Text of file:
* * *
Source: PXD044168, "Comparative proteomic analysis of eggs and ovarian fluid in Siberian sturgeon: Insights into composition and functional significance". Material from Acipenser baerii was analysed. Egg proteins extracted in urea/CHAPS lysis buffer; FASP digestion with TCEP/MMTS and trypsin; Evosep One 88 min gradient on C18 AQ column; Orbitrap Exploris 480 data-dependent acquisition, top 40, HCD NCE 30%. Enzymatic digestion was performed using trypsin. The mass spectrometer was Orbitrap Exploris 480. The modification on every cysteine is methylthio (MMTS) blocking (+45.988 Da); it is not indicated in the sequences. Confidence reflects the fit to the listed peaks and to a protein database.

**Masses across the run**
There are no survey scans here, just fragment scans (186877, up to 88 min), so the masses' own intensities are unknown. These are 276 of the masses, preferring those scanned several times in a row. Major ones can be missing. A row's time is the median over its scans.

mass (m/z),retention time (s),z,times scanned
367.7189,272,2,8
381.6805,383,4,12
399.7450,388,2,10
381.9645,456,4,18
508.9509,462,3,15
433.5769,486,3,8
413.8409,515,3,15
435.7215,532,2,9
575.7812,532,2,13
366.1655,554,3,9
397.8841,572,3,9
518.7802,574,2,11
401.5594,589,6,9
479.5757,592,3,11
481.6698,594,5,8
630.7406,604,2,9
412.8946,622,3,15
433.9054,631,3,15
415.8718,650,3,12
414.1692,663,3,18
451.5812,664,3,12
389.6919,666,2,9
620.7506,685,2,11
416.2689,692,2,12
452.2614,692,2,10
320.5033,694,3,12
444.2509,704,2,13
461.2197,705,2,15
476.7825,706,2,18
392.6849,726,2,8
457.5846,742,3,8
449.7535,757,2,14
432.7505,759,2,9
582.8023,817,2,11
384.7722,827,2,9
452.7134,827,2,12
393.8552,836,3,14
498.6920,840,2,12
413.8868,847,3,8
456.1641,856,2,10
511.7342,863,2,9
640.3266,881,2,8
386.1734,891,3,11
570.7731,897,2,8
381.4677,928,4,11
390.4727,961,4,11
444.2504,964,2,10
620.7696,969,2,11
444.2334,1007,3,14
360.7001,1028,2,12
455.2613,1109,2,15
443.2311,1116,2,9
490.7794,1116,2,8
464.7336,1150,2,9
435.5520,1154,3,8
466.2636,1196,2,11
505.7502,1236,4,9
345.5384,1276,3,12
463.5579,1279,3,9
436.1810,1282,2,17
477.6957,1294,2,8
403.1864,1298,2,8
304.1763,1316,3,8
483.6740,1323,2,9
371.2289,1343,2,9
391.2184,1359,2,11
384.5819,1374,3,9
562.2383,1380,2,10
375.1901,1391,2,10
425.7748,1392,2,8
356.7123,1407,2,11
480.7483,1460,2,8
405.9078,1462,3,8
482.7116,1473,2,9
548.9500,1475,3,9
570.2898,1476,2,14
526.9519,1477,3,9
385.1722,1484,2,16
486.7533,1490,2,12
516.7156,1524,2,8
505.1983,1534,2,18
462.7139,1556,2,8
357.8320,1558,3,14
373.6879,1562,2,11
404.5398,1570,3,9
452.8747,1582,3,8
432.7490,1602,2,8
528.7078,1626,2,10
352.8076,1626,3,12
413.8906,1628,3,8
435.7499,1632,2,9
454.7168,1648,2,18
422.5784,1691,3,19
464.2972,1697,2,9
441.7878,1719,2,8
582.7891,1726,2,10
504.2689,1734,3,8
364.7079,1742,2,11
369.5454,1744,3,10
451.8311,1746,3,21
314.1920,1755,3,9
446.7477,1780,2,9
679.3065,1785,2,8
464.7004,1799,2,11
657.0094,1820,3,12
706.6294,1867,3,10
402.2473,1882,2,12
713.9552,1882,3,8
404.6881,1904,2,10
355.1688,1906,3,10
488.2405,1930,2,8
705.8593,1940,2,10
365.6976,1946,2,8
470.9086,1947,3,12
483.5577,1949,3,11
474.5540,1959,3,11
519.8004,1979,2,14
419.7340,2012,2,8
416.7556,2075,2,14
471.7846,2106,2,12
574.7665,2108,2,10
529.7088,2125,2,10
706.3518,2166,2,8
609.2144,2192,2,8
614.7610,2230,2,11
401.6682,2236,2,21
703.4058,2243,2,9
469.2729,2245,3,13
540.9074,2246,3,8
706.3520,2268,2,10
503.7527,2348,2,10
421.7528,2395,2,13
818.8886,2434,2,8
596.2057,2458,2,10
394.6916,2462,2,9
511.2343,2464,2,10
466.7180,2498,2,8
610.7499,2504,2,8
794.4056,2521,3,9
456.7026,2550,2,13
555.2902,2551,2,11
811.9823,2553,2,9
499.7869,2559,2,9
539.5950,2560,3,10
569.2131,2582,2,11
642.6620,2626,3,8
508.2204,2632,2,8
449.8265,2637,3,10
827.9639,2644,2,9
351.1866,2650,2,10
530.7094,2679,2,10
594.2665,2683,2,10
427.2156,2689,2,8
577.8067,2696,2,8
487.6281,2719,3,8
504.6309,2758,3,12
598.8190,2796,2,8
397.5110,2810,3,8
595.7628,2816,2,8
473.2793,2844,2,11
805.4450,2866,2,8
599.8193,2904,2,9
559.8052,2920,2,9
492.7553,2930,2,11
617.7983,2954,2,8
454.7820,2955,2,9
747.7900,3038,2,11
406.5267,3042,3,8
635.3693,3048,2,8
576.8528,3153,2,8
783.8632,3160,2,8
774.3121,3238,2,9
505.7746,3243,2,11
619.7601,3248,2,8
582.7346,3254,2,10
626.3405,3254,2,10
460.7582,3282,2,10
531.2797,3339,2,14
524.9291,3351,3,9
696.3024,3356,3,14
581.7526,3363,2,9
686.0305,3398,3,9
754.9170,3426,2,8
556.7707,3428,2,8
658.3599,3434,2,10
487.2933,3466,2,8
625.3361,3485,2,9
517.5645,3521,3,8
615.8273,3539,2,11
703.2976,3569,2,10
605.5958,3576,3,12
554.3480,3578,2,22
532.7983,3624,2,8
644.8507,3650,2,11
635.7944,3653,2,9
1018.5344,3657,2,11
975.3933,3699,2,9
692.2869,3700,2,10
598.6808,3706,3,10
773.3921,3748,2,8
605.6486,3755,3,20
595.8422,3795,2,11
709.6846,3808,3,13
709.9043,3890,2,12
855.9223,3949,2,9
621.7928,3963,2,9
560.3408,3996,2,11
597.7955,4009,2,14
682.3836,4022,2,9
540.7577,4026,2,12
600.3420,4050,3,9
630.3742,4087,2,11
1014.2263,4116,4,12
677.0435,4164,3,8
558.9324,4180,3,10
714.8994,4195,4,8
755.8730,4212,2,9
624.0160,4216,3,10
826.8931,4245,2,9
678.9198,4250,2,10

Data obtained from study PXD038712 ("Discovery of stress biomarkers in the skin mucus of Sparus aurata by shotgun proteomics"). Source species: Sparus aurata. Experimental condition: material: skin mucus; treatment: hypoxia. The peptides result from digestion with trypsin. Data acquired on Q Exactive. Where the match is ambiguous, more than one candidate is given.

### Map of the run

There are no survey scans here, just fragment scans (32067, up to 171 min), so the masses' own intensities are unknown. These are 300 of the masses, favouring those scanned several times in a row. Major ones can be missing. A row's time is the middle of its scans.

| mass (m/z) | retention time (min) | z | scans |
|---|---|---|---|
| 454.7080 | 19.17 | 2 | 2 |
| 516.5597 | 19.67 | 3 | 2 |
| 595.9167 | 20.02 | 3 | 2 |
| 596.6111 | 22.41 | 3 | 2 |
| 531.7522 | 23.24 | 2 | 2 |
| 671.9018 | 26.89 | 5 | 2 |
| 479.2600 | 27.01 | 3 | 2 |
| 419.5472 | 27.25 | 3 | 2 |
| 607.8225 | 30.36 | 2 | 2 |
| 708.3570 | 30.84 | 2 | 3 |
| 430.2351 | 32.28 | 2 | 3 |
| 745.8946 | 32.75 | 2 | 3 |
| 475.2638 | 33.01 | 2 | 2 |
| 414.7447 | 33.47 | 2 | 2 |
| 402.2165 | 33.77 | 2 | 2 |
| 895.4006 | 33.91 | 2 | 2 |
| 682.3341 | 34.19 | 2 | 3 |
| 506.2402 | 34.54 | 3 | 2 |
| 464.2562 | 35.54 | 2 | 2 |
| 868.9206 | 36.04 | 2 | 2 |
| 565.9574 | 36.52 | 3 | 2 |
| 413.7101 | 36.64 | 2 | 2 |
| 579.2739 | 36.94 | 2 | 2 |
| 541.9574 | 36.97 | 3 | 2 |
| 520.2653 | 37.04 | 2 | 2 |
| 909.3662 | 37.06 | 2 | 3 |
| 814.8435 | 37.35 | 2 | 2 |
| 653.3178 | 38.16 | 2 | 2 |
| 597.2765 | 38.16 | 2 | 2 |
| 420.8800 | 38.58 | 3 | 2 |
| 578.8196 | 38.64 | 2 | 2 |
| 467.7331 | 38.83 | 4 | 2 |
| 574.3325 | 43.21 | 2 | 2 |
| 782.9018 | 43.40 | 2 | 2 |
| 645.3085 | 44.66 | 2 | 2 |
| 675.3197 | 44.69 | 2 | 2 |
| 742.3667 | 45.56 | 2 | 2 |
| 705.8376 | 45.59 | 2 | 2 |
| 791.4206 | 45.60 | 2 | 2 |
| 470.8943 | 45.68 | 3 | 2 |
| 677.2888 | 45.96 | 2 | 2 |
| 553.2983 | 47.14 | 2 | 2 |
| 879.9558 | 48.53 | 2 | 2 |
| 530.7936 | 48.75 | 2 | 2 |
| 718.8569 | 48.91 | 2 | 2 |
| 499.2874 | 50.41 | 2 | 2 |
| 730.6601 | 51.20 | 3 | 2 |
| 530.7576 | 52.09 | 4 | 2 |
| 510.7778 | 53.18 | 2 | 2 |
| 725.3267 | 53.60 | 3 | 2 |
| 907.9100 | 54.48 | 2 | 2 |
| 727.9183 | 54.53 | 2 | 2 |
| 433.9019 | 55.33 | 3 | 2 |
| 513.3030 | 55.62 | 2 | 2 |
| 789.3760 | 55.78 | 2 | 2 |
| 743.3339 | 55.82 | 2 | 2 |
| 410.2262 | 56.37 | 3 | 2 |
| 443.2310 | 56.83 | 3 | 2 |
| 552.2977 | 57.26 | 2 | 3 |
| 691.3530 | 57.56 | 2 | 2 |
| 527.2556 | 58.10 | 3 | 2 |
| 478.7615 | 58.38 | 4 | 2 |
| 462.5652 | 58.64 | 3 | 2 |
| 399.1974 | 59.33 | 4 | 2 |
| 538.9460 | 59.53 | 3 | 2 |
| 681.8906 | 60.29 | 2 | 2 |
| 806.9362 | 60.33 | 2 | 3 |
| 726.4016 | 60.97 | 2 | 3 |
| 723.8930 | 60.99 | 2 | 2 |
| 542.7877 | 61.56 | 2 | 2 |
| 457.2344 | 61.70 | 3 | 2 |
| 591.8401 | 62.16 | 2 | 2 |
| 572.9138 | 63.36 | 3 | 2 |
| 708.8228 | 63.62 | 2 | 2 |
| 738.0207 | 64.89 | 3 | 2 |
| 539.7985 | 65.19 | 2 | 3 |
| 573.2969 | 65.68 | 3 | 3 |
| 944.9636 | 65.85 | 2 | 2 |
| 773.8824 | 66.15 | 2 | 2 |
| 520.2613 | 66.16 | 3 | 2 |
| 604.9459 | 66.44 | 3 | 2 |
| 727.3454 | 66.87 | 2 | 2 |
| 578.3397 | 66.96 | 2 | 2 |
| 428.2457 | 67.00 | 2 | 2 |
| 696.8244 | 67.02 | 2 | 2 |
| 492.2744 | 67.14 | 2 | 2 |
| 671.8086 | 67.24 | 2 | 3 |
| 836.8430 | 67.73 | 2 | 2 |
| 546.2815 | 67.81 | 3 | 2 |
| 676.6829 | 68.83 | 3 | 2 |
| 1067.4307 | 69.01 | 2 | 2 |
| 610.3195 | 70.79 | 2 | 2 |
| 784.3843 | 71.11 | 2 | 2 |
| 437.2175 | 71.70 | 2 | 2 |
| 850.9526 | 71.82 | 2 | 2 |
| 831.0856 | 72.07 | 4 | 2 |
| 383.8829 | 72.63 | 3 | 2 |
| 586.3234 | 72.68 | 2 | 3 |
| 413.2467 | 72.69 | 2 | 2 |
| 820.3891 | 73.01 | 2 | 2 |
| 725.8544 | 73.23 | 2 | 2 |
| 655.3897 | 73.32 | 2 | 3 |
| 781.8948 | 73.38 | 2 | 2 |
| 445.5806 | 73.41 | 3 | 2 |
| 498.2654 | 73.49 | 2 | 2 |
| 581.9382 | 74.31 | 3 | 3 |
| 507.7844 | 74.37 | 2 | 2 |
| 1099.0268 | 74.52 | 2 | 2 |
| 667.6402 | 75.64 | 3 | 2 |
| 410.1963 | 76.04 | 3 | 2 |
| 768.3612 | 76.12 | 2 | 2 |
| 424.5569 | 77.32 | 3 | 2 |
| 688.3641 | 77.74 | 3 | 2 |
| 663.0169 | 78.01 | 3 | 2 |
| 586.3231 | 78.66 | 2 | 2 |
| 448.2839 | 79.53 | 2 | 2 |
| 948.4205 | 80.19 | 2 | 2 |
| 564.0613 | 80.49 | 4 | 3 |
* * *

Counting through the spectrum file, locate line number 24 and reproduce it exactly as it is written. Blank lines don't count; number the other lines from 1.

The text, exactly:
414.1692,663,3,18